In this business who cares who knows who, at the end of the day, your big buddy domainer is not going to pay you an end user price for your domain, majority of sales are one off clients for the most part. Yes, there are portfolio, and web designers who may come back for more, but unless you ask, nobody will ever think twice to answer.

    • wmx says

      To the contrary the naivety was on your part. might be that you just don’t know any big boy domainers as you put it. I know they may not buy at end-user price but they may buy a wholesale price when you need to move domains and having those relationships will help you sell those types of names where the average formum user will not have that benefit.

  16. says

    I believe the jury is still out. Many of us are skeptical but we really should hope for the best. I honestly believe that the more we can get users to think about the urls they visit, the more powerful good domains will become. For the new GTLDs to work, we all know they have to be adopted…not just traded. Wake me up when that happens.

  17. says

    This is a really poor representation of performance (or anything really…)

    If you want to see the impact of gTLDs as a cohort vs one ccTLD (which is flawed in-itself) you need to add time to this. Without a doubt the velocity of growth in “some” of the new gTLDs are crushing .Net.Au.

    1. Take for example the first 6 months of operations (registrations) gTLDs vs .Net.Au (out of the gate interest)

    2. Take the last 6 months of .Net.Au vs first .Net.Au (current market snap shot interest)

    Switch up the numbers and you’ll have a better view of whats going on imo.

    MBerkens also rightly points out the upside cap potential. ccTLD / gTLDs are both domains but they are vastly different products. Different investor appeal, different end user appeal, different markets ect… Pretty much they are both domains and that is were their similarity ends.

    All that said, I am a big fan of ccTLDs as well as some of the gTLDs, some of the most exciting ones are yet to be released as well.

      • says


        Countries of the world are different, but we find ways of calculating their various GDP or currency exchange rates, or standard of living….

        A new g TLD can be contrasted with a ccTLD. It’s proper. There is no such thing as better new g TLD. … In the abstract.

        • says

          By way of your example….

          You’d compare the total GDP of the United States in the last 10 years VS the combined total GDP of a random number, of random countries, over the last 6 months – and come to what meaningful conclusion?

          Hopefully that makes it more clear on why the data used and conclusion are of little use/value.

          • says

            I believe I used the word “Contrast” rather than “Compare”.

            Elsewhere, contrast is described as “the state of being strikingly different from something else, typically something in juxtaposition or close association”, as an example is given as follows:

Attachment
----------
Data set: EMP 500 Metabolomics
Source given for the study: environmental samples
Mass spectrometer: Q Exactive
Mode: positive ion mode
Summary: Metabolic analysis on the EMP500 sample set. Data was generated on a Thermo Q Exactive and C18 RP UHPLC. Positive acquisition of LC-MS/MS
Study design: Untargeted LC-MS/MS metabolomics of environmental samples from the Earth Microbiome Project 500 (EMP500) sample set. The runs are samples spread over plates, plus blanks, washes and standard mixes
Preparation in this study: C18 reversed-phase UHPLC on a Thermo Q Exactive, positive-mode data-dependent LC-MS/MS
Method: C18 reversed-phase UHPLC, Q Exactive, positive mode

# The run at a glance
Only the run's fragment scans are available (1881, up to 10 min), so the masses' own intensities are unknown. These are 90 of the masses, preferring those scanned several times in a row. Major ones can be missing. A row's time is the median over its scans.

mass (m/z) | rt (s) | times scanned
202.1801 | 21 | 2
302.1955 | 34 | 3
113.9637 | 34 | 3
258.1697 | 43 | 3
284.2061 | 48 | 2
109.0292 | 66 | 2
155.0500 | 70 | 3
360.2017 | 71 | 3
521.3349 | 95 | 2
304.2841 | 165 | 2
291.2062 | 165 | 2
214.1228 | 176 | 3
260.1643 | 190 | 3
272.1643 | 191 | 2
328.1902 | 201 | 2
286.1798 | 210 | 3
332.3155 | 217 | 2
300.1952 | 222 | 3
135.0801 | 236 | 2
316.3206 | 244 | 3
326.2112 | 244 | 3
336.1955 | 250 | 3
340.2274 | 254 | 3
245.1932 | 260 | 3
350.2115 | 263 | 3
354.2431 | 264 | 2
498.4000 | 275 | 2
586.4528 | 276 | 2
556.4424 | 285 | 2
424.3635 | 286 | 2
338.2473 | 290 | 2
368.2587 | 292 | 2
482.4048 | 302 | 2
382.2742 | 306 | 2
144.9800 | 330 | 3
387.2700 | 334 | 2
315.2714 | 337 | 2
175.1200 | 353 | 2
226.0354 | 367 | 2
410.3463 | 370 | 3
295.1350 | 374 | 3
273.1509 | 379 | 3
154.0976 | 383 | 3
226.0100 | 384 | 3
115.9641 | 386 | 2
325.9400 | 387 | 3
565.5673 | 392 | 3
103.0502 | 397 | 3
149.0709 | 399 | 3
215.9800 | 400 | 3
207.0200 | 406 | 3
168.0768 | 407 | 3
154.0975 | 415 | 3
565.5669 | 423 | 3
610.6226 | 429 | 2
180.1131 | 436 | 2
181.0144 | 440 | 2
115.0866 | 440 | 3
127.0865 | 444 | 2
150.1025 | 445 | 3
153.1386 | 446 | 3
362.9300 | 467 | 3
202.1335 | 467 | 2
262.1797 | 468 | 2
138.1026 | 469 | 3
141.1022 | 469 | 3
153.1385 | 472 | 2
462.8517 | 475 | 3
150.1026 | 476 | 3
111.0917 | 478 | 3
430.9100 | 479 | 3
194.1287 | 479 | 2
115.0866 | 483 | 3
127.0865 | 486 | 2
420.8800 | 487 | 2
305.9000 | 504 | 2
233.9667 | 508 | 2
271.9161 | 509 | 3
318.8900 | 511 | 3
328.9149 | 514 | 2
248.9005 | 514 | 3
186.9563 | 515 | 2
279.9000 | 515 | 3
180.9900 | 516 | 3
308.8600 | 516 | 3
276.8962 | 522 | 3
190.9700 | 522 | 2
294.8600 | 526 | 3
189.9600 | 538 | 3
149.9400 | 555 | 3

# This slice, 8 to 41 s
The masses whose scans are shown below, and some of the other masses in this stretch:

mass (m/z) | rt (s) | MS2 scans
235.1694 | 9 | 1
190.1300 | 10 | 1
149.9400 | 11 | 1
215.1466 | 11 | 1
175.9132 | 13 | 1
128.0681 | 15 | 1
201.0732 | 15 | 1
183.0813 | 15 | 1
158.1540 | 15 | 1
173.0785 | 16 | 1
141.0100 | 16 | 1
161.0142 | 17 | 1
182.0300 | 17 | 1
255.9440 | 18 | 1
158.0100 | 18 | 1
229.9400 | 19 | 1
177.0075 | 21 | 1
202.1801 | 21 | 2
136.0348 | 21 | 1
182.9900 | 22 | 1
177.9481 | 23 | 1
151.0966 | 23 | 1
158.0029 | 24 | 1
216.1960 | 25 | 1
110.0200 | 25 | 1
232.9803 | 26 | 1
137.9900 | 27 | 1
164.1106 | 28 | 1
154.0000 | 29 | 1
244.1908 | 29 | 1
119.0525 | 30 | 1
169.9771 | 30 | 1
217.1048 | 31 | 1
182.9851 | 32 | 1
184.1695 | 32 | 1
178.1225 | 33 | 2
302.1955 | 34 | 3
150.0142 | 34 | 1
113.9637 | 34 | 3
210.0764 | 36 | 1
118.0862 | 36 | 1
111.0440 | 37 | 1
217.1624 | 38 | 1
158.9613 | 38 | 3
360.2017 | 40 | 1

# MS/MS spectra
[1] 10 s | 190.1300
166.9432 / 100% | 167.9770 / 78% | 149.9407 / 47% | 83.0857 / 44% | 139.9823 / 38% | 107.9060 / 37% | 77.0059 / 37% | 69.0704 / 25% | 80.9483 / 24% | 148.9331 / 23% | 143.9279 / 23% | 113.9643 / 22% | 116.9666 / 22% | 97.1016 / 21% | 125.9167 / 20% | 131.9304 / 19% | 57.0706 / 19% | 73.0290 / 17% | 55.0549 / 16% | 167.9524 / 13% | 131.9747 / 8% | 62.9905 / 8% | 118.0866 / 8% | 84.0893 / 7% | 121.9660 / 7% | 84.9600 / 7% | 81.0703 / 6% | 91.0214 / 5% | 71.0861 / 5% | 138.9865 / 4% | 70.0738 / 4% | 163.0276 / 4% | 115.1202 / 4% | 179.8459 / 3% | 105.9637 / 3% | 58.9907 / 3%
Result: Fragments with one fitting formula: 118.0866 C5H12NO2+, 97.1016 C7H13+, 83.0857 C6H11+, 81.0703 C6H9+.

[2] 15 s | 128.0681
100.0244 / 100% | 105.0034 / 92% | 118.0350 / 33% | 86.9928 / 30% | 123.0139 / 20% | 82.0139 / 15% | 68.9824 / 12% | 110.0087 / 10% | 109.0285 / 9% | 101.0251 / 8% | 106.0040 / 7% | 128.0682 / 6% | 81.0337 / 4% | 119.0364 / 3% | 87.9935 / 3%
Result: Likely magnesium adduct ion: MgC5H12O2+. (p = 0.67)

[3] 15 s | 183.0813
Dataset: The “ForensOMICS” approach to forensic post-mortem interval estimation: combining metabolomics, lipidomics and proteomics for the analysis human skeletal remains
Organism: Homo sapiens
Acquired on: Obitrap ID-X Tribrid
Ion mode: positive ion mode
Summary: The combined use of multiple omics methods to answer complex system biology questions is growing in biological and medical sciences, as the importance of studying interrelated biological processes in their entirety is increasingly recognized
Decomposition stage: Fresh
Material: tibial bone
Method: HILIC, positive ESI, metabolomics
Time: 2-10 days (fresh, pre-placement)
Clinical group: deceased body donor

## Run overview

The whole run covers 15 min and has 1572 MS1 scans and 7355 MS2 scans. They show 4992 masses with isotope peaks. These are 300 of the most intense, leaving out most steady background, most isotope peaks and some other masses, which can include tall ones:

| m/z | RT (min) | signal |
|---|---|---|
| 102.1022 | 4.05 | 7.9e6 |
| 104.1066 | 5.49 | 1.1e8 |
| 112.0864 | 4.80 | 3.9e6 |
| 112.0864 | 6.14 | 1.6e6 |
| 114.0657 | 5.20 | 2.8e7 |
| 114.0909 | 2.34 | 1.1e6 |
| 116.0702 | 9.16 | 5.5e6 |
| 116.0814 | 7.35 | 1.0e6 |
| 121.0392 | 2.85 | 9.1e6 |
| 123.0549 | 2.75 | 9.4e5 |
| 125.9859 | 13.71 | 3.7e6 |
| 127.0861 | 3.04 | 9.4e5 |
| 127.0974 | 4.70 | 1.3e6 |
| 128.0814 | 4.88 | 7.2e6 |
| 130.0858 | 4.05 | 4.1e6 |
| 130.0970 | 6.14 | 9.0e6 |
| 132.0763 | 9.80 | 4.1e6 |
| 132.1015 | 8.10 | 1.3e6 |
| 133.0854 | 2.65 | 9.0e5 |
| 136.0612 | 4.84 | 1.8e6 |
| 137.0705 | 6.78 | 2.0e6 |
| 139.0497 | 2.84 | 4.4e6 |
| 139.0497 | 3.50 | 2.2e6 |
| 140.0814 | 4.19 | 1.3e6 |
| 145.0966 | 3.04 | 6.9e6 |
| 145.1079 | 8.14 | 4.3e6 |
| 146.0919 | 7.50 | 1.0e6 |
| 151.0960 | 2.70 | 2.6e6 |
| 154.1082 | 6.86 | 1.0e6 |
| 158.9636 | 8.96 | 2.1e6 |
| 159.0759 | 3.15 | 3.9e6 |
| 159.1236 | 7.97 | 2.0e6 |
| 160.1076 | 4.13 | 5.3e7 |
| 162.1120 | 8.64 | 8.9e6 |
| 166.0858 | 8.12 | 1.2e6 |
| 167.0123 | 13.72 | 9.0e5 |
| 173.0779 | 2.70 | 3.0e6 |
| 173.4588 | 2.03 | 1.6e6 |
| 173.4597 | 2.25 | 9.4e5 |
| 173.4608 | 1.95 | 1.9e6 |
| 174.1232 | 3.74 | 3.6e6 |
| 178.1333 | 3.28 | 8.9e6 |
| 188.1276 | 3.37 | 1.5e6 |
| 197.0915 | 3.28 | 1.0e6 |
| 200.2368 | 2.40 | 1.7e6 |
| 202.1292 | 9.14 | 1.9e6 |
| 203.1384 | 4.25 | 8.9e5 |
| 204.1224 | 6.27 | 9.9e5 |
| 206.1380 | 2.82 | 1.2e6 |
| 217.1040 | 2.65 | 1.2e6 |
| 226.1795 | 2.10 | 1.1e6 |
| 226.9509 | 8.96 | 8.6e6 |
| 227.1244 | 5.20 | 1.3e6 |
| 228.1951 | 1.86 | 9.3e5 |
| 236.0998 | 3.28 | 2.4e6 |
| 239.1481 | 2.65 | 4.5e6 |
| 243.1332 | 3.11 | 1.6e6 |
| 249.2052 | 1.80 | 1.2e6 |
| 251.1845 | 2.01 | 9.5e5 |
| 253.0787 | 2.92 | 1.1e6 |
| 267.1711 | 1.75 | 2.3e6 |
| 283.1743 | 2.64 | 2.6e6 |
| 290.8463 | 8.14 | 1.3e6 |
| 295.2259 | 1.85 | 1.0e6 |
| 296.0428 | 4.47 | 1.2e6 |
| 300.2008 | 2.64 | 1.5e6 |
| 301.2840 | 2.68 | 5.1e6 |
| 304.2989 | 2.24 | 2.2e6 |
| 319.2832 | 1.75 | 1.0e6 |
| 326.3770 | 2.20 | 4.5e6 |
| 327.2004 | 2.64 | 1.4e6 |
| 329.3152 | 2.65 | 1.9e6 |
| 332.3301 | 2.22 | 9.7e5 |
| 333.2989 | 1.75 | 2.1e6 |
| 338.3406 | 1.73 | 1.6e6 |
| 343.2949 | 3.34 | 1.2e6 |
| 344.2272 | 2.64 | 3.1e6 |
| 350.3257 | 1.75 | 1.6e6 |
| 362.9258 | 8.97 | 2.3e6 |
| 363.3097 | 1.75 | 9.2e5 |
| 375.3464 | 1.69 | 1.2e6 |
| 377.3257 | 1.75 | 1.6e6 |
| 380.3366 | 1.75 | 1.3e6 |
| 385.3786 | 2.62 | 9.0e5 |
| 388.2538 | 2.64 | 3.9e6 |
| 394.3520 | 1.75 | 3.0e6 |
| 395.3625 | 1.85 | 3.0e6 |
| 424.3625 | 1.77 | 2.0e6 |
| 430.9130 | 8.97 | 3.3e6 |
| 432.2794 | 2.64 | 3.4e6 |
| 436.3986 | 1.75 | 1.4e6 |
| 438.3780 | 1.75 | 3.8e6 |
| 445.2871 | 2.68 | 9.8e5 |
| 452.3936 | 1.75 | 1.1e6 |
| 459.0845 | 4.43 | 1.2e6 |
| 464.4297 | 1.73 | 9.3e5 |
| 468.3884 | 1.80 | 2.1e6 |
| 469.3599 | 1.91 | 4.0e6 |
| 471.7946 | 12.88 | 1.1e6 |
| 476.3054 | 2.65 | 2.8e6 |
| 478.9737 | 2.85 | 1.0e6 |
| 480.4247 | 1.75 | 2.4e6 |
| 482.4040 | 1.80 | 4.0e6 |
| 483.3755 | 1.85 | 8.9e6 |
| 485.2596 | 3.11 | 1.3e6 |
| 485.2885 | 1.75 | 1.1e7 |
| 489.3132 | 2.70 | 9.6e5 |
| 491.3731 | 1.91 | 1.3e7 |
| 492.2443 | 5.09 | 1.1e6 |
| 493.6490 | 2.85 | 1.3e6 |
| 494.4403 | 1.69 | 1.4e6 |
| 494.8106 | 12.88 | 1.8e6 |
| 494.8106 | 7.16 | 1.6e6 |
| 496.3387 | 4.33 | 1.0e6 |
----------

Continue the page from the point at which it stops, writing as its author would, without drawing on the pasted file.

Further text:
“the day began cold and blustery, in contrast to almost two weeks of uninterrupted sunshine”. Therefore, one day is squared up against ‘almost two weeks’.

            The confusion can be placed on the title of the piece, which speaks of “Compare”, but in the the article itself, the anonymous author (that’s another error by Berkens here, the article has nothing to do with Michael Gilmour of ParkLogic) talks, and deals with “Contrast”. See the following extensive quote (almost an excerpt) from it:

            “Anyway, I thought it’d be fun to knock up a little bar-chart* to show just how pathetic these new gTLDs appear at present, and by contrast, why “” is a much sounder investment. The chart speaks for itself, but the main thing to remember is that as much as 98% of all new gTLD domains have been registered speculatively or by ‘investors’. By contrast, most “” registrants are in fact ‘end users’. Most savvy investors agree that the health of a domain name extension depends greatly on the number of ‘end users’ actually using it. This is because actual use in the real world equals ‘familiarity’ and thus engenders trust, which results in greater click-through rates and hence higher search engine rankings. Therefore the “” extension is perhaps more than a decade ahead of each and every one of these new gTLDs”.

  18. says

    I have been very critical of the new G’s for a long time…and justifiably so. However, I agree with Bill, “..some of the most exciting ones are yet to be released..” I see a handful of gtld’s on the horizon that i might grab up, but only ones where i have the matching dot com or where it’s very generic.

  19. says

    Point related more to than the new gTLDs:

    ccTLDs with two-levels are being supplemented with the one-level variant in a growing number of countries. New Zealand introduced “.nz” (said to be a counterplay against “.kiwi”) to reduce existing “”; Indonesia is offering a “.id” to reduce “”; “.uk” was just released to compete with “”.